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Psoralen-UV-A Beats UV-B in Chronic Plaque Psoriasis

Despite risks, oral psoralen-UV-A therapy has its place

MONDAY, July 17 (HealthDay News) -- Despite certain risks, oral psoralen-UV-A (PUVA) therapy is more effective than narrowband UV-B therapy among chronic plaque psoriasis patients with skin types I through IV, according to the results of a study published in the July issue of the Archives of Dermatology.

Sami S. Yones, M.Sc., of King's College London in the U.K., and colleagues conducted a double-blind, randomized trial of 93 patients with chronic plaque psoriasis. Patients had as many treatments as necessary, up to 30 sessions. After clearance, patients were followed until relapse, or for up to 12 months.

Eighty-four percent of patients who received PUVA achieved clearance, compared with 65 percent who received the narrowband UV-B therapy. Participants who received the PUVA treatment required a median of 17 sessions compared with 28.5 sessions among the participants in the narrowband UV-B therapy group, and 68 percent of patients in the PUVA group were in remission six months after the study ended, compared with 35 percent of patients who received the other light therapy. Erythema occurred more frequently in patients treated with PUVA.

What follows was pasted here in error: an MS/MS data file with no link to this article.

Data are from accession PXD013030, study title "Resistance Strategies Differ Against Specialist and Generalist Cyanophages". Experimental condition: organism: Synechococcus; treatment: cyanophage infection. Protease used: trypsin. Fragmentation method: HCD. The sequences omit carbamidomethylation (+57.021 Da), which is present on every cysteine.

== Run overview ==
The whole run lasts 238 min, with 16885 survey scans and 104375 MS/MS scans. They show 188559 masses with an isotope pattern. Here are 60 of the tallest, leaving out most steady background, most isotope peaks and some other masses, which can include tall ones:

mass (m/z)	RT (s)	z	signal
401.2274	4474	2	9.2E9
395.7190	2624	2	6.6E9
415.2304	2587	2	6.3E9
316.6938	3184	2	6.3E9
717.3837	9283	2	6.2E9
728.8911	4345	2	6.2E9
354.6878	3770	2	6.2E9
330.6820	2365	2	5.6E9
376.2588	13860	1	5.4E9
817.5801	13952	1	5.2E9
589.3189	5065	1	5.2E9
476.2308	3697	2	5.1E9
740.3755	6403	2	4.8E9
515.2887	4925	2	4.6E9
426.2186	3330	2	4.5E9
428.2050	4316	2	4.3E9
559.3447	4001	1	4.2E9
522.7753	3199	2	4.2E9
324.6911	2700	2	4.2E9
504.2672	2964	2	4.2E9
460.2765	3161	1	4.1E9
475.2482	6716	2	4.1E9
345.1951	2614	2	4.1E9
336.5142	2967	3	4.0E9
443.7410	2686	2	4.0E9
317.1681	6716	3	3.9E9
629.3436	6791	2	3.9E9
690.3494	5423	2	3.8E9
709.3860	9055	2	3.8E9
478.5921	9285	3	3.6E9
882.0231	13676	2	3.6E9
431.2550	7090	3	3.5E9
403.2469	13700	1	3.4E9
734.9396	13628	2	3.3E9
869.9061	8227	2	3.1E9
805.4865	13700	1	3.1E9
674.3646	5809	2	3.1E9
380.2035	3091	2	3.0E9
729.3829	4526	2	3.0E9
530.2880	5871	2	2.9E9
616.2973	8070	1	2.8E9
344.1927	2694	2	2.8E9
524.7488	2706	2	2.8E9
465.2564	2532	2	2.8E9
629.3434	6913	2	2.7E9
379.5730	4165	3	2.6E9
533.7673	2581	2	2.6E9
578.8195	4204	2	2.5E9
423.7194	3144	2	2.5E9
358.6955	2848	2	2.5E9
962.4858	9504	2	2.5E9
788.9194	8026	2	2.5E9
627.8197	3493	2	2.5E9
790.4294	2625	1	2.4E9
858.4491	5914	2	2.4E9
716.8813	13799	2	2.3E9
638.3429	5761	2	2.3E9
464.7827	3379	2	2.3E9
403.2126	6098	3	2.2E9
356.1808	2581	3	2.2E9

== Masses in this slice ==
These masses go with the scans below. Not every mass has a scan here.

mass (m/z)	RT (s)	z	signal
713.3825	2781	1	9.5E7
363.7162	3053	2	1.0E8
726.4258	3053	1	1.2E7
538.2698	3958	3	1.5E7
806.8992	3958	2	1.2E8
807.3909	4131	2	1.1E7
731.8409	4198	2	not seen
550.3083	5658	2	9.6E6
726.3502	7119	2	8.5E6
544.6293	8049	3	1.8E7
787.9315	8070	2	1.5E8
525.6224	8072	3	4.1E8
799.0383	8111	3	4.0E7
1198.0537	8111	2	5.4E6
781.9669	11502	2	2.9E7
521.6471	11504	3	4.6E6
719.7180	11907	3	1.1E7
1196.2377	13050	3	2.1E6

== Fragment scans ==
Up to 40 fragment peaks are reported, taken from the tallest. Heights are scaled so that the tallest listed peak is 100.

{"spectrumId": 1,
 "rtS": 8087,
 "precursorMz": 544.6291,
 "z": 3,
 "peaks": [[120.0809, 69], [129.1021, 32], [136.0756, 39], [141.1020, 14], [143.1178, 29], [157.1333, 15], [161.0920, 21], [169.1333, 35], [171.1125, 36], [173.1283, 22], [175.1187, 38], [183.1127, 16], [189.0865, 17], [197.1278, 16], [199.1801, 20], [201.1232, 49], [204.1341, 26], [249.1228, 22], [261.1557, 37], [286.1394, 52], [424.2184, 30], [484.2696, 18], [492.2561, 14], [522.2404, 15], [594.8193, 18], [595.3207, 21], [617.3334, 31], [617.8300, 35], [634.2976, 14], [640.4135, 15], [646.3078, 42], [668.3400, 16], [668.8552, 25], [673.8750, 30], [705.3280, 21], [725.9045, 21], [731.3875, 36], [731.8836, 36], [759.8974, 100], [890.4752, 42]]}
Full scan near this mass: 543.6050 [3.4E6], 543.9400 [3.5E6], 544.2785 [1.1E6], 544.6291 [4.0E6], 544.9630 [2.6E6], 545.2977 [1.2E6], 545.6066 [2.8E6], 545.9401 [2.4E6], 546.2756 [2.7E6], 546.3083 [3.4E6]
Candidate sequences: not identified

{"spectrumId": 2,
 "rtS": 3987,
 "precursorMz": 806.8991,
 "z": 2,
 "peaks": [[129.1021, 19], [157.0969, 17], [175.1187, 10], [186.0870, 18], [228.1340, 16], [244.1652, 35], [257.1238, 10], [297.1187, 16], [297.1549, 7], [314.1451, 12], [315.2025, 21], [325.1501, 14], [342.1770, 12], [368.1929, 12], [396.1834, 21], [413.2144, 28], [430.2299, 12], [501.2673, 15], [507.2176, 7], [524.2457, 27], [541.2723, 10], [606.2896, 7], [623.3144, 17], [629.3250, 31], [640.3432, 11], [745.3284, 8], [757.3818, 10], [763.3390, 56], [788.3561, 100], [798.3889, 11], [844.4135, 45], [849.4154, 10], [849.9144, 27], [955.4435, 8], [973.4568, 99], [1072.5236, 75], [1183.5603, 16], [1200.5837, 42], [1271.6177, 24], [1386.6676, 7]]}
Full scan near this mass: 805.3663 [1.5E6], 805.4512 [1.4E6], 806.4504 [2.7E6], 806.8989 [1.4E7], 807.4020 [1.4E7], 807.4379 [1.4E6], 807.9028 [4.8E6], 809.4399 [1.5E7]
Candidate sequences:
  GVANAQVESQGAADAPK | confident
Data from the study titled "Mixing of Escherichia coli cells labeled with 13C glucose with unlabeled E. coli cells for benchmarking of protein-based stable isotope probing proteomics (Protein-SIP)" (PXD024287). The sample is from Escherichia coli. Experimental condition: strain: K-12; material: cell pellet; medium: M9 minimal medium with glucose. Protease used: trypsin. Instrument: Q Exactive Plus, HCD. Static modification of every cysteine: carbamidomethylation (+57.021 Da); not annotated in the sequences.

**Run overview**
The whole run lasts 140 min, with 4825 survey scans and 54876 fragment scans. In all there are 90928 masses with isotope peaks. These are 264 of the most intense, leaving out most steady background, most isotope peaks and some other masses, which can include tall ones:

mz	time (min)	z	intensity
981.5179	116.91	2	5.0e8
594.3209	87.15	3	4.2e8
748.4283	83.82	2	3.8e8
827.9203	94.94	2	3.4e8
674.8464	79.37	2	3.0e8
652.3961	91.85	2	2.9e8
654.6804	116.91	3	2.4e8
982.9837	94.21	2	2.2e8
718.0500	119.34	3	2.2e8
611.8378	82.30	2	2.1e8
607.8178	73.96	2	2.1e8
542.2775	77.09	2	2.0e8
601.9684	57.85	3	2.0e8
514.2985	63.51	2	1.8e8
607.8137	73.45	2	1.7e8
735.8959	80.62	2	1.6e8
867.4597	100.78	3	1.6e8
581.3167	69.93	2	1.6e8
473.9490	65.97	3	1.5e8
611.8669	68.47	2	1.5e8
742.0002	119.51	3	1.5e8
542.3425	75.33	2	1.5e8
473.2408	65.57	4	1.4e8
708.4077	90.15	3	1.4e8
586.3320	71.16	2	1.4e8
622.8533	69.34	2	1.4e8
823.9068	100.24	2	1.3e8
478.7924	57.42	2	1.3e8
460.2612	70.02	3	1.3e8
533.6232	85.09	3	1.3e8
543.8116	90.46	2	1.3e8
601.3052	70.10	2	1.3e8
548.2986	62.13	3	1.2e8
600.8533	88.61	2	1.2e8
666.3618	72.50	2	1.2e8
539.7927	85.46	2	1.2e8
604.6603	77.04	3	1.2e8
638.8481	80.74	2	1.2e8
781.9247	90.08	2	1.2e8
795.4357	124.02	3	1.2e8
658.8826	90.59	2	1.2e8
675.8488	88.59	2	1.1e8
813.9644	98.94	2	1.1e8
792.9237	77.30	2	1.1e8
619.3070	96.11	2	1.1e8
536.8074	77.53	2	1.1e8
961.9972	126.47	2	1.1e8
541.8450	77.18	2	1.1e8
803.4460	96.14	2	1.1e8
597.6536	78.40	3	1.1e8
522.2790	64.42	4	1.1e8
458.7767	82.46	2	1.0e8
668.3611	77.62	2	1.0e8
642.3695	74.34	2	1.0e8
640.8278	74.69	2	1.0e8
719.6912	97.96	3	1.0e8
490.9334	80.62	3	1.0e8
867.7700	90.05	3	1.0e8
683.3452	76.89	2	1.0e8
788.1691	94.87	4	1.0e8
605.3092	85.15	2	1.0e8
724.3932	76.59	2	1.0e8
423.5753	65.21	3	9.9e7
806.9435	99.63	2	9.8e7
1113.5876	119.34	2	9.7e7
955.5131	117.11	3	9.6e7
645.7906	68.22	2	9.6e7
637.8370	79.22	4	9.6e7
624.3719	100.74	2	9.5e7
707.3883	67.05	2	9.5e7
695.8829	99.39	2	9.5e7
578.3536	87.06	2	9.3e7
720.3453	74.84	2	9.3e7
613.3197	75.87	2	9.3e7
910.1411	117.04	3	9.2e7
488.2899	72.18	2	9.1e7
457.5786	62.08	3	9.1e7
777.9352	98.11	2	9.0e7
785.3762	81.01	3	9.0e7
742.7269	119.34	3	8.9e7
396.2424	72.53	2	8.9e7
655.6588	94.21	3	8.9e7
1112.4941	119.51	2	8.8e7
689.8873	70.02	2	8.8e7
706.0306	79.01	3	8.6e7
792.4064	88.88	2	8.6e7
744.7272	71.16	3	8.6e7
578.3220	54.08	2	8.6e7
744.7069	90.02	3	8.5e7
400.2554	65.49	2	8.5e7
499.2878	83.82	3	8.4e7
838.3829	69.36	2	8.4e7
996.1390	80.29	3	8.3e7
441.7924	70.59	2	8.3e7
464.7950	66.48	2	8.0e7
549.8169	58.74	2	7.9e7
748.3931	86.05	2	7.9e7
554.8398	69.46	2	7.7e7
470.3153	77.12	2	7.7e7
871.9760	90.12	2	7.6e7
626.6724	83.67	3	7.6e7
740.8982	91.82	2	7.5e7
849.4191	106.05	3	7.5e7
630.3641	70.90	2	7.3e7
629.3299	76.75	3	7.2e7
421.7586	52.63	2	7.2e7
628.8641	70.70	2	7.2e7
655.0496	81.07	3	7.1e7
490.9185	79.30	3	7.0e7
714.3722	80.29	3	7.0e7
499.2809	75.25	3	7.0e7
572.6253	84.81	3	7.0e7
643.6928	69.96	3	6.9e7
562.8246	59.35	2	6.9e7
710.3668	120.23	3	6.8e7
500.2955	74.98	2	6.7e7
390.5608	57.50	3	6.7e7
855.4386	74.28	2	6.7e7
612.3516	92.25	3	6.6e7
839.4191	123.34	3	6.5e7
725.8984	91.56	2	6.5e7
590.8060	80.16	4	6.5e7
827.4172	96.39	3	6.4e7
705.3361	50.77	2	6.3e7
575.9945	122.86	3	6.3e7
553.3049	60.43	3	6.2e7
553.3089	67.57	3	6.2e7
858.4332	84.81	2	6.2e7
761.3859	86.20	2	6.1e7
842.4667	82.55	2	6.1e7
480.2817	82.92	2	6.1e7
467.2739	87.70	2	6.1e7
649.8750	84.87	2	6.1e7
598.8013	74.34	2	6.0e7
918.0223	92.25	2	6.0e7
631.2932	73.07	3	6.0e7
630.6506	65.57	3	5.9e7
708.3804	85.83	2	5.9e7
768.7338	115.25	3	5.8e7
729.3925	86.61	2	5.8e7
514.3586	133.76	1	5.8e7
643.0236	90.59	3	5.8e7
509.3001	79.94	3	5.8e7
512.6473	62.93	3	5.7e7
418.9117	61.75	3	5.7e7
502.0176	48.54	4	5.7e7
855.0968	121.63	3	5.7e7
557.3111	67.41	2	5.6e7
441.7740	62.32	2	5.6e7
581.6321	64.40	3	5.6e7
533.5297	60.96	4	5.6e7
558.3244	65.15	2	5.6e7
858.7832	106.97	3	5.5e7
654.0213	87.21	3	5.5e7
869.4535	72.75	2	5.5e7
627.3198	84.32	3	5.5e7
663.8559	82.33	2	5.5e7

The study authors point out that PUVA does have marked disadvantages, namely that it "may cause nausea, requires the use of eye protection after treatment sessions, cannot be used during pregnancy, is contraindicated in patients with significant hepatic impairment or taking warfarin or phenytoin" and, most concerning, can cause non-melanoma skin cancer. But the new findings suggest that PUVA should "still be used in appropriate patients."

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